Financial Assistance

The cost of treatment can seem overwhelming, and parents often wonder why treatment is so expensive.  La Europa provides a significant level of care for our students 24/7.  We provide a fully accredited high school with a staff of licensed teachers.  Our residential staff are on duty at a ratio of one staff person to every four students.  We have six full-time therapists to enable each therapist to carry a relative small caseload so that they can provide intensive individual, family and group therapy as well as case management for their students.  We also have a group of certified therapists providing the expressive therapies.  La Europa provides a nurse, psychiatric care from two board certified psychiatrists, a cook and many other ancillary staff to coordinate the day-to-day functioning of program in an effort to meet the needs of our students and families. 

Over the years, we have observed that many families look to the following avenues to provide financial assistance on this journey:

  1. Insurance—depends upon your mental health benefit. If you have excellent mental health benefits, insurance may reimburse a percentage of the full tuition amount (less common) up to a certain number of days. You should call your insurance to find out if you have a “residential treatment benefit” (be aware that many times what they define as “residential treatment” is really a short term, hospital stay). If so, they will tell you what steps to follow to get pre-authorization.
  2. School districts—some school districts will authorize payments of at least the educational portion of the stay if your daughter has an Individualized Education Plan (IEP) with them.
  3. Home equity loans—generally the best way to borrow for many families (consult your tax adviser on your unique situation) as interest rates tend to be lower and the interest is often tax deductible.
  4. Educational loan programs—there are several excellent companies that offer educational loan programs for families considering this type of treatment. Although they typically have higher interest rates than home equity or other secured loans and do require good credit, these types of loans have provided a real service to many families who can afford to pay hundreds of dollars a month for treatment, but not thousands. Most schools and programs, including those in the CERTS family, are already set up with certain companies to provide these loans where appropriate. For more information on these types of loans and the names of companies that provide them, call 1-888-406-5968.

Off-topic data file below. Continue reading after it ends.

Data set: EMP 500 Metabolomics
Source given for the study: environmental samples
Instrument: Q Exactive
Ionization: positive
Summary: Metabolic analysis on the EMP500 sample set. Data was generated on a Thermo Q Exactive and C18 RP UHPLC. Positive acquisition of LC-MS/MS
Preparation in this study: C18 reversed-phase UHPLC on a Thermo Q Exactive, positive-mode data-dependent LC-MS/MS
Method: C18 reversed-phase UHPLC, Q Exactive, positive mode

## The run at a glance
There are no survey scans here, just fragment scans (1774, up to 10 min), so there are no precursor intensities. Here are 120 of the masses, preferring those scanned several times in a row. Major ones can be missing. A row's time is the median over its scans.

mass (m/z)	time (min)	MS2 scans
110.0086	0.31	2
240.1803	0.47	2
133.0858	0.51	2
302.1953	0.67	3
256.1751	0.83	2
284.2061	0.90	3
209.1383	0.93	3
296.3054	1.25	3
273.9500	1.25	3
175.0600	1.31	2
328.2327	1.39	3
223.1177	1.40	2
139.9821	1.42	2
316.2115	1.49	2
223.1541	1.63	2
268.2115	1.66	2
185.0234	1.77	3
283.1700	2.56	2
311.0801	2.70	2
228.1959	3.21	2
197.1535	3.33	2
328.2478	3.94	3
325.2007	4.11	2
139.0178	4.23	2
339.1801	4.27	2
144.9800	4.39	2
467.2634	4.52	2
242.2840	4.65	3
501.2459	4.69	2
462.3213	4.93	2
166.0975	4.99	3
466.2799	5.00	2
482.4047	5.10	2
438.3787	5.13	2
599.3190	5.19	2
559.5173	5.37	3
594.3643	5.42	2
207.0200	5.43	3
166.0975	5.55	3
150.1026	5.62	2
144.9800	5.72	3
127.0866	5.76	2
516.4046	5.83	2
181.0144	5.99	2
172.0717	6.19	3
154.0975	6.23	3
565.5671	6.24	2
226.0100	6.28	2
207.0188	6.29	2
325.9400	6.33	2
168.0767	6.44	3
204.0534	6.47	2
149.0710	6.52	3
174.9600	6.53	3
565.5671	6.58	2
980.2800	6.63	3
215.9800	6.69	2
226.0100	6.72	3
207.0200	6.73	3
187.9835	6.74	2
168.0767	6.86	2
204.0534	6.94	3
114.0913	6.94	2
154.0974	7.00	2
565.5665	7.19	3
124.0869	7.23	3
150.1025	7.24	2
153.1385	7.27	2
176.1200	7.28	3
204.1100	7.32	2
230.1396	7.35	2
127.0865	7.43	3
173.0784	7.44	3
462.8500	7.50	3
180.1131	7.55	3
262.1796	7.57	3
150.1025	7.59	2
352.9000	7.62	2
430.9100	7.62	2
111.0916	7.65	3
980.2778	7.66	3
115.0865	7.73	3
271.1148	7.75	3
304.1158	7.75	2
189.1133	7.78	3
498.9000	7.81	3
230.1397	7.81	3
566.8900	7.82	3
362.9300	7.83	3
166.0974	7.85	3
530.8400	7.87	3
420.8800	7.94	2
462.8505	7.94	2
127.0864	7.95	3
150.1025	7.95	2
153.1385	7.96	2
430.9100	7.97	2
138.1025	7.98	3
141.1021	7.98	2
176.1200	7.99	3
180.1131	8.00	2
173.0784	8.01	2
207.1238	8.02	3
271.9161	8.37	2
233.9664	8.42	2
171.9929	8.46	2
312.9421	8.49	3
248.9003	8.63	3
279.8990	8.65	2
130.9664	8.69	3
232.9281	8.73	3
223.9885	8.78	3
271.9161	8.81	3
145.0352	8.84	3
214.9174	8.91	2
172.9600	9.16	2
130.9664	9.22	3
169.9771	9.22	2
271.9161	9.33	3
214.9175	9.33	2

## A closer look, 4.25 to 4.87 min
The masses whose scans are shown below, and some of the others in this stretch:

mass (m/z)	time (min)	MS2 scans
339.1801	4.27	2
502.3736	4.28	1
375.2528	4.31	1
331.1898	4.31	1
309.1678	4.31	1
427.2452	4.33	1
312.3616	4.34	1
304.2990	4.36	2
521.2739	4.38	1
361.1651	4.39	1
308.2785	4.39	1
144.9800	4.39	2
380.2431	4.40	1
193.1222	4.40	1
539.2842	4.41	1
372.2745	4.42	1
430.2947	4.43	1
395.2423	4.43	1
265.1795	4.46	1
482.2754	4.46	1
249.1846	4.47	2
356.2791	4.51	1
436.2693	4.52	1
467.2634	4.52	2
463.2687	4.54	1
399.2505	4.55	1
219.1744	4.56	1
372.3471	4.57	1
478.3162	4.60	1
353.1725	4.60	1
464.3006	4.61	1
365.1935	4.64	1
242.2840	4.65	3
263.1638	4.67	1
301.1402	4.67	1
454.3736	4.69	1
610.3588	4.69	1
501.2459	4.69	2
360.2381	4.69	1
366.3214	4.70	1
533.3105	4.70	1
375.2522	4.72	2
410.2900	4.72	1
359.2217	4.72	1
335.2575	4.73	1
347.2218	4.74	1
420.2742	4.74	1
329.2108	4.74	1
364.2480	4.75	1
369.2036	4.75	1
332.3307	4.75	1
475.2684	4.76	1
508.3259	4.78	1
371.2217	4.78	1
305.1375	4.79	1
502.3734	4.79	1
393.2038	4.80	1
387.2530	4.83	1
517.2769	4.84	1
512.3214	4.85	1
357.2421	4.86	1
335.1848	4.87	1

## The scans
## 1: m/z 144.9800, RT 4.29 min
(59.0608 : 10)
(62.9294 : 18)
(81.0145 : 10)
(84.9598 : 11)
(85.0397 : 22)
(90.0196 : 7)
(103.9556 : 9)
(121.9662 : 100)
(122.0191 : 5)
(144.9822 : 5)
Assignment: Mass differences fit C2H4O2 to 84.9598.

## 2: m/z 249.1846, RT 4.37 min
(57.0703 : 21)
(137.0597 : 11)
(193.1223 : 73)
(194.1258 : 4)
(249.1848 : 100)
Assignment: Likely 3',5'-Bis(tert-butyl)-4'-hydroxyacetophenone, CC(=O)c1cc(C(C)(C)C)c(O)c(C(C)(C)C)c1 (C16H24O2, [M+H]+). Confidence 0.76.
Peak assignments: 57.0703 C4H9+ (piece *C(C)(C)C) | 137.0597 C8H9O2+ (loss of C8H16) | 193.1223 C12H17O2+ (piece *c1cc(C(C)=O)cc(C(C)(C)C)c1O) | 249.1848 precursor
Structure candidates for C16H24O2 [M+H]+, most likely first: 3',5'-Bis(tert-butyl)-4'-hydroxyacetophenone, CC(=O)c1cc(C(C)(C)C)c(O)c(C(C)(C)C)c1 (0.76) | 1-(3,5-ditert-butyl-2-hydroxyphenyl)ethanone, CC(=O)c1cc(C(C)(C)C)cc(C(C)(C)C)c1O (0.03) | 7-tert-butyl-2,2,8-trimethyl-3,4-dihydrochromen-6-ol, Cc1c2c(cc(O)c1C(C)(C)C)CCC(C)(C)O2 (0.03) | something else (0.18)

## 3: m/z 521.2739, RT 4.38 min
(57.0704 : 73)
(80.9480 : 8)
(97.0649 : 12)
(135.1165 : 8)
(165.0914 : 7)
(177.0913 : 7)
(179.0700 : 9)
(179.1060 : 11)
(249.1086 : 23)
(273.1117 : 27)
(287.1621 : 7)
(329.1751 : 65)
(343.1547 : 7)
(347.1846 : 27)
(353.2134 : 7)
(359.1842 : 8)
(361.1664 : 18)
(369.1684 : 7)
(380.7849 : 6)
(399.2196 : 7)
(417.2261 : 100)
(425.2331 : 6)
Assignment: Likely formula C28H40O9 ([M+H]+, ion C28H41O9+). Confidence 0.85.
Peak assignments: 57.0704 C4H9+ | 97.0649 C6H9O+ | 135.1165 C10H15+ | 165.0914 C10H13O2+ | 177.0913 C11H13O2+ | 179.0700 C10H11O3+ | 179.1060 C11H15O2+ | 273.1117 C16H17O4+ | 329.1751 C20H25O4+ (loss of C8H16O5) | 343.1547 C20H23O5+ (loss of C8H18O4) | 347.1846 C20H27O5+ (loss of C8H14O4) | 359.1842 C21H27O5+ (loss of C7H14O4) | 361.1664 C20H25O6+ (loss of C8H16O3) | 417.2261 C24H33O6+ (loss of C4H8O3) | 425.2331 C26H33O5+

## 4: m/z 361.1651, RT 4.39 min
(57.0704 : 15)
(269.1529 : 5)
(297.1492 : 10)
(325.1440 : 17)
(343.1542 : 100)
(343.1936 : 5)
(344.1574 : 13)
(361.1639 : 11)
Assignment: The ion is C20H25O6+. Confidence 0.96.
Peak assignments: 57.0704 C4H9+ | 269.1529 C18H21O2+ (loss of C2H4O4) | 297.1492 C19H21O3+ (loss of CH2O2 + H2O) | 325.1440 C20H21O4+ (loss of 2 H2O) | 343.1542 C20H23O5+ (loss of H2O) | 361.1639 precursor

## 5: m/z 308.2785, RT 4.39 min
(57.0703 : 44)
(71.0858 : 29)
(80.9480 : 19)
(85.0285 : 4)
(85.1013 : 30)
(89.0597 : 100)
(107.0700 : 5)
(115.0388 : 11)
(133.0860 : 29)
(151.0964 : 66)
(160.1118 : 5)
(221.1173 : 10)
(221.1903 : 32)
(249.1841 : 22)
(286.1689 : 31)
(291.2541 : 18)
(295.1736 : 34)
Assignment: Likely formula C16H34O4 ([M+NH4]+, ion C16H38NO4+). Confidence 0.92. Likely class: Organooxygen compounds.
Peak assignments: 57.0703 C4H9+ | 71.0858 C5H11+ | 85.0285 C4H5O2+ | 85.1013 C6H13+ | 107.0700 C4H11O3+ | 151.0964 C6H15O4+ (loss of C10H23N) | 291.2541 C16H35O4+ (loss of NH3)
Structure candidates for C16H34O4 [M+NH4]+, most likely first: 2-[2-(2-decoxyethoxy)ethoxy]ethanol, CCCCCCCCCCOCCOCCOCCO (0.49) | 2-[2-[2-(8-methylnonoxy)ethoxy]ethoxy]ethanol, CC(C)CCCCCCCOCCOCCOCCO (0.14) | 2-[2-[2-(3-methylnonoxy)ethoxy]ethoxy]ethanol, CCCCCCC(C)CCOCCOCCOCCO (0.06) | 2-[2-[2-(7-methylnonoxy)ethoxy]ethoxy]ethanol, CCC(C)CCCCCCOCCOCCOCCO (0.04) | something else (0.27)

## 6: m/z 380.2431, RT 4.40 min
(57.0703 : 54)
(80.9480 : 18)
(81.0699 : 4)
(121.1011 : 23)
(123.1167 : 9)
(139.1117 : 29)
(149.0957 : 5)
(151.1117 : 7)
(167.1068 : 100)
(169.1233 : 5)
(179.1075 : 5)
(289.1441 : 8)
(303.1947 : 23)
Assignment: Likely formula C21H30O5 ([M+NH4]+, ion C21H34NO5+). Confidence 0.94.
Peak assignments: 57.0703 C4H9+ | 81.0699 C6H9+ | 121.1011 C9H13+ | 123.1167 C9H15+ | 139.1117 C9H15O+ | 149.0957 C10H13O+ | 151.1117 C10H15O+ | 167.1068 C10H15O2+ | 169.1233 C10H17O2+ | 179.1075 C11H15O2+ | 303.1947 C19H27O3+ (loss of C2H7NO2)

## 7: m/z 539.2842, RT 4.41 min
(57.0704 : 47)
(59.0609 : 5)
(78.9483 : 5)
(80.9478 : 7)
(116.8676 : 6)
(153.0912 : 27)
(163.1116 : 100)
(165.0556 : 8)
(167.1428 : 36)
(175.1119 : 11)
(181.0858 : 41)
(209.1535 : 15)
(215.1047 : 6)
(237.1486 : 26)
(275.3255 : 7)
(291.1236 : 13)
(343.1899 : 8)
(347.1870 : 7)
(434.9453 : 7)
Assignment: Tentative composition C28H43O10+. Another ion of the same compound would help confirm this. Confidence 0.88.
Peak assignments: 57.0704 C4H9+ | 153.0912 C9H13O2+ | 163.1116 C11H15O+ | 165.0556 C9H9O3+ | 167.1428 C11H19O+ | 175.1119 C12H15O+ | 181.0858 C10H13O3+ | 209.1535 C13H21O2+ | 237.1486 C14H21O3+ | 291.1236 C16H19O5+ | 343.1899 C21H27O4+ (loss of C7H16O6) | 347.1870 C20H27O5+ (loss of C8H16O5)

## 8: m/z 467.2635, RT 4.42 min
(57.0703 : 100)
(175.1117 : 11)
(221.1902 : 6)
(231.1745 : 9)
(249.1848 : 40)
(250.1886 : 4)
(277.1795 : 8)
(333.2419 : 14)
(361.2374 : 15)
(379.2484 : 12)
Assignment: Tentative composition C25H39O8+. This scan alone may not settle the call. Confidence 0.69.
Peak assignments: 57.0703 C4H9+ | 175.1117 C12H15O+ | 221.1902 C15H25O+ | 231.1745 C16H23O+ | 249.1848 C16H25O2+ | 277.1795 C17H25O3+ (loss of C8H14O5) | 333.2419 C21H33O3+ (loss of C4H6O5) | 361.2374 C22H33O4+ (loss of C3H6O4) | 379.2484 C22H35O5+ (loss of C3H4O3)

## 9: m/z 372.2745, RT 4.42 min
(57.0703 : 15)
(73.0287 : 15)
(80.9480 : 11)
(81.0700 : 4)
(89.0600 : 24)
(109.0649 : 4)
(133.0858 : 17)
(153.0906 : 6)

5. Retirement plan loans—some families have taken loans against their 401(k) or IRA assets to pay for treatment. One advantage to this is that the interest paid on the loan is paid to you instead of to somebody else. A disadvantage to this is that you have less money compounding at market rates over time to fund your retirement (consult your tax adviser on what is best for your situation).
  6. Trust or education funds—some families have educational money or trust funds available that they have used to pay for treatment (one Dad observed, “Unless we do something, there won’t be an education to worry about paying for!”)
  7. Family members—often work in conjunction with some of the above (might co-sign on a loan) or just help pay each month. Many families have pooled resources to help those in need.
  8. Credit cards—we are equipped to accept credit card payments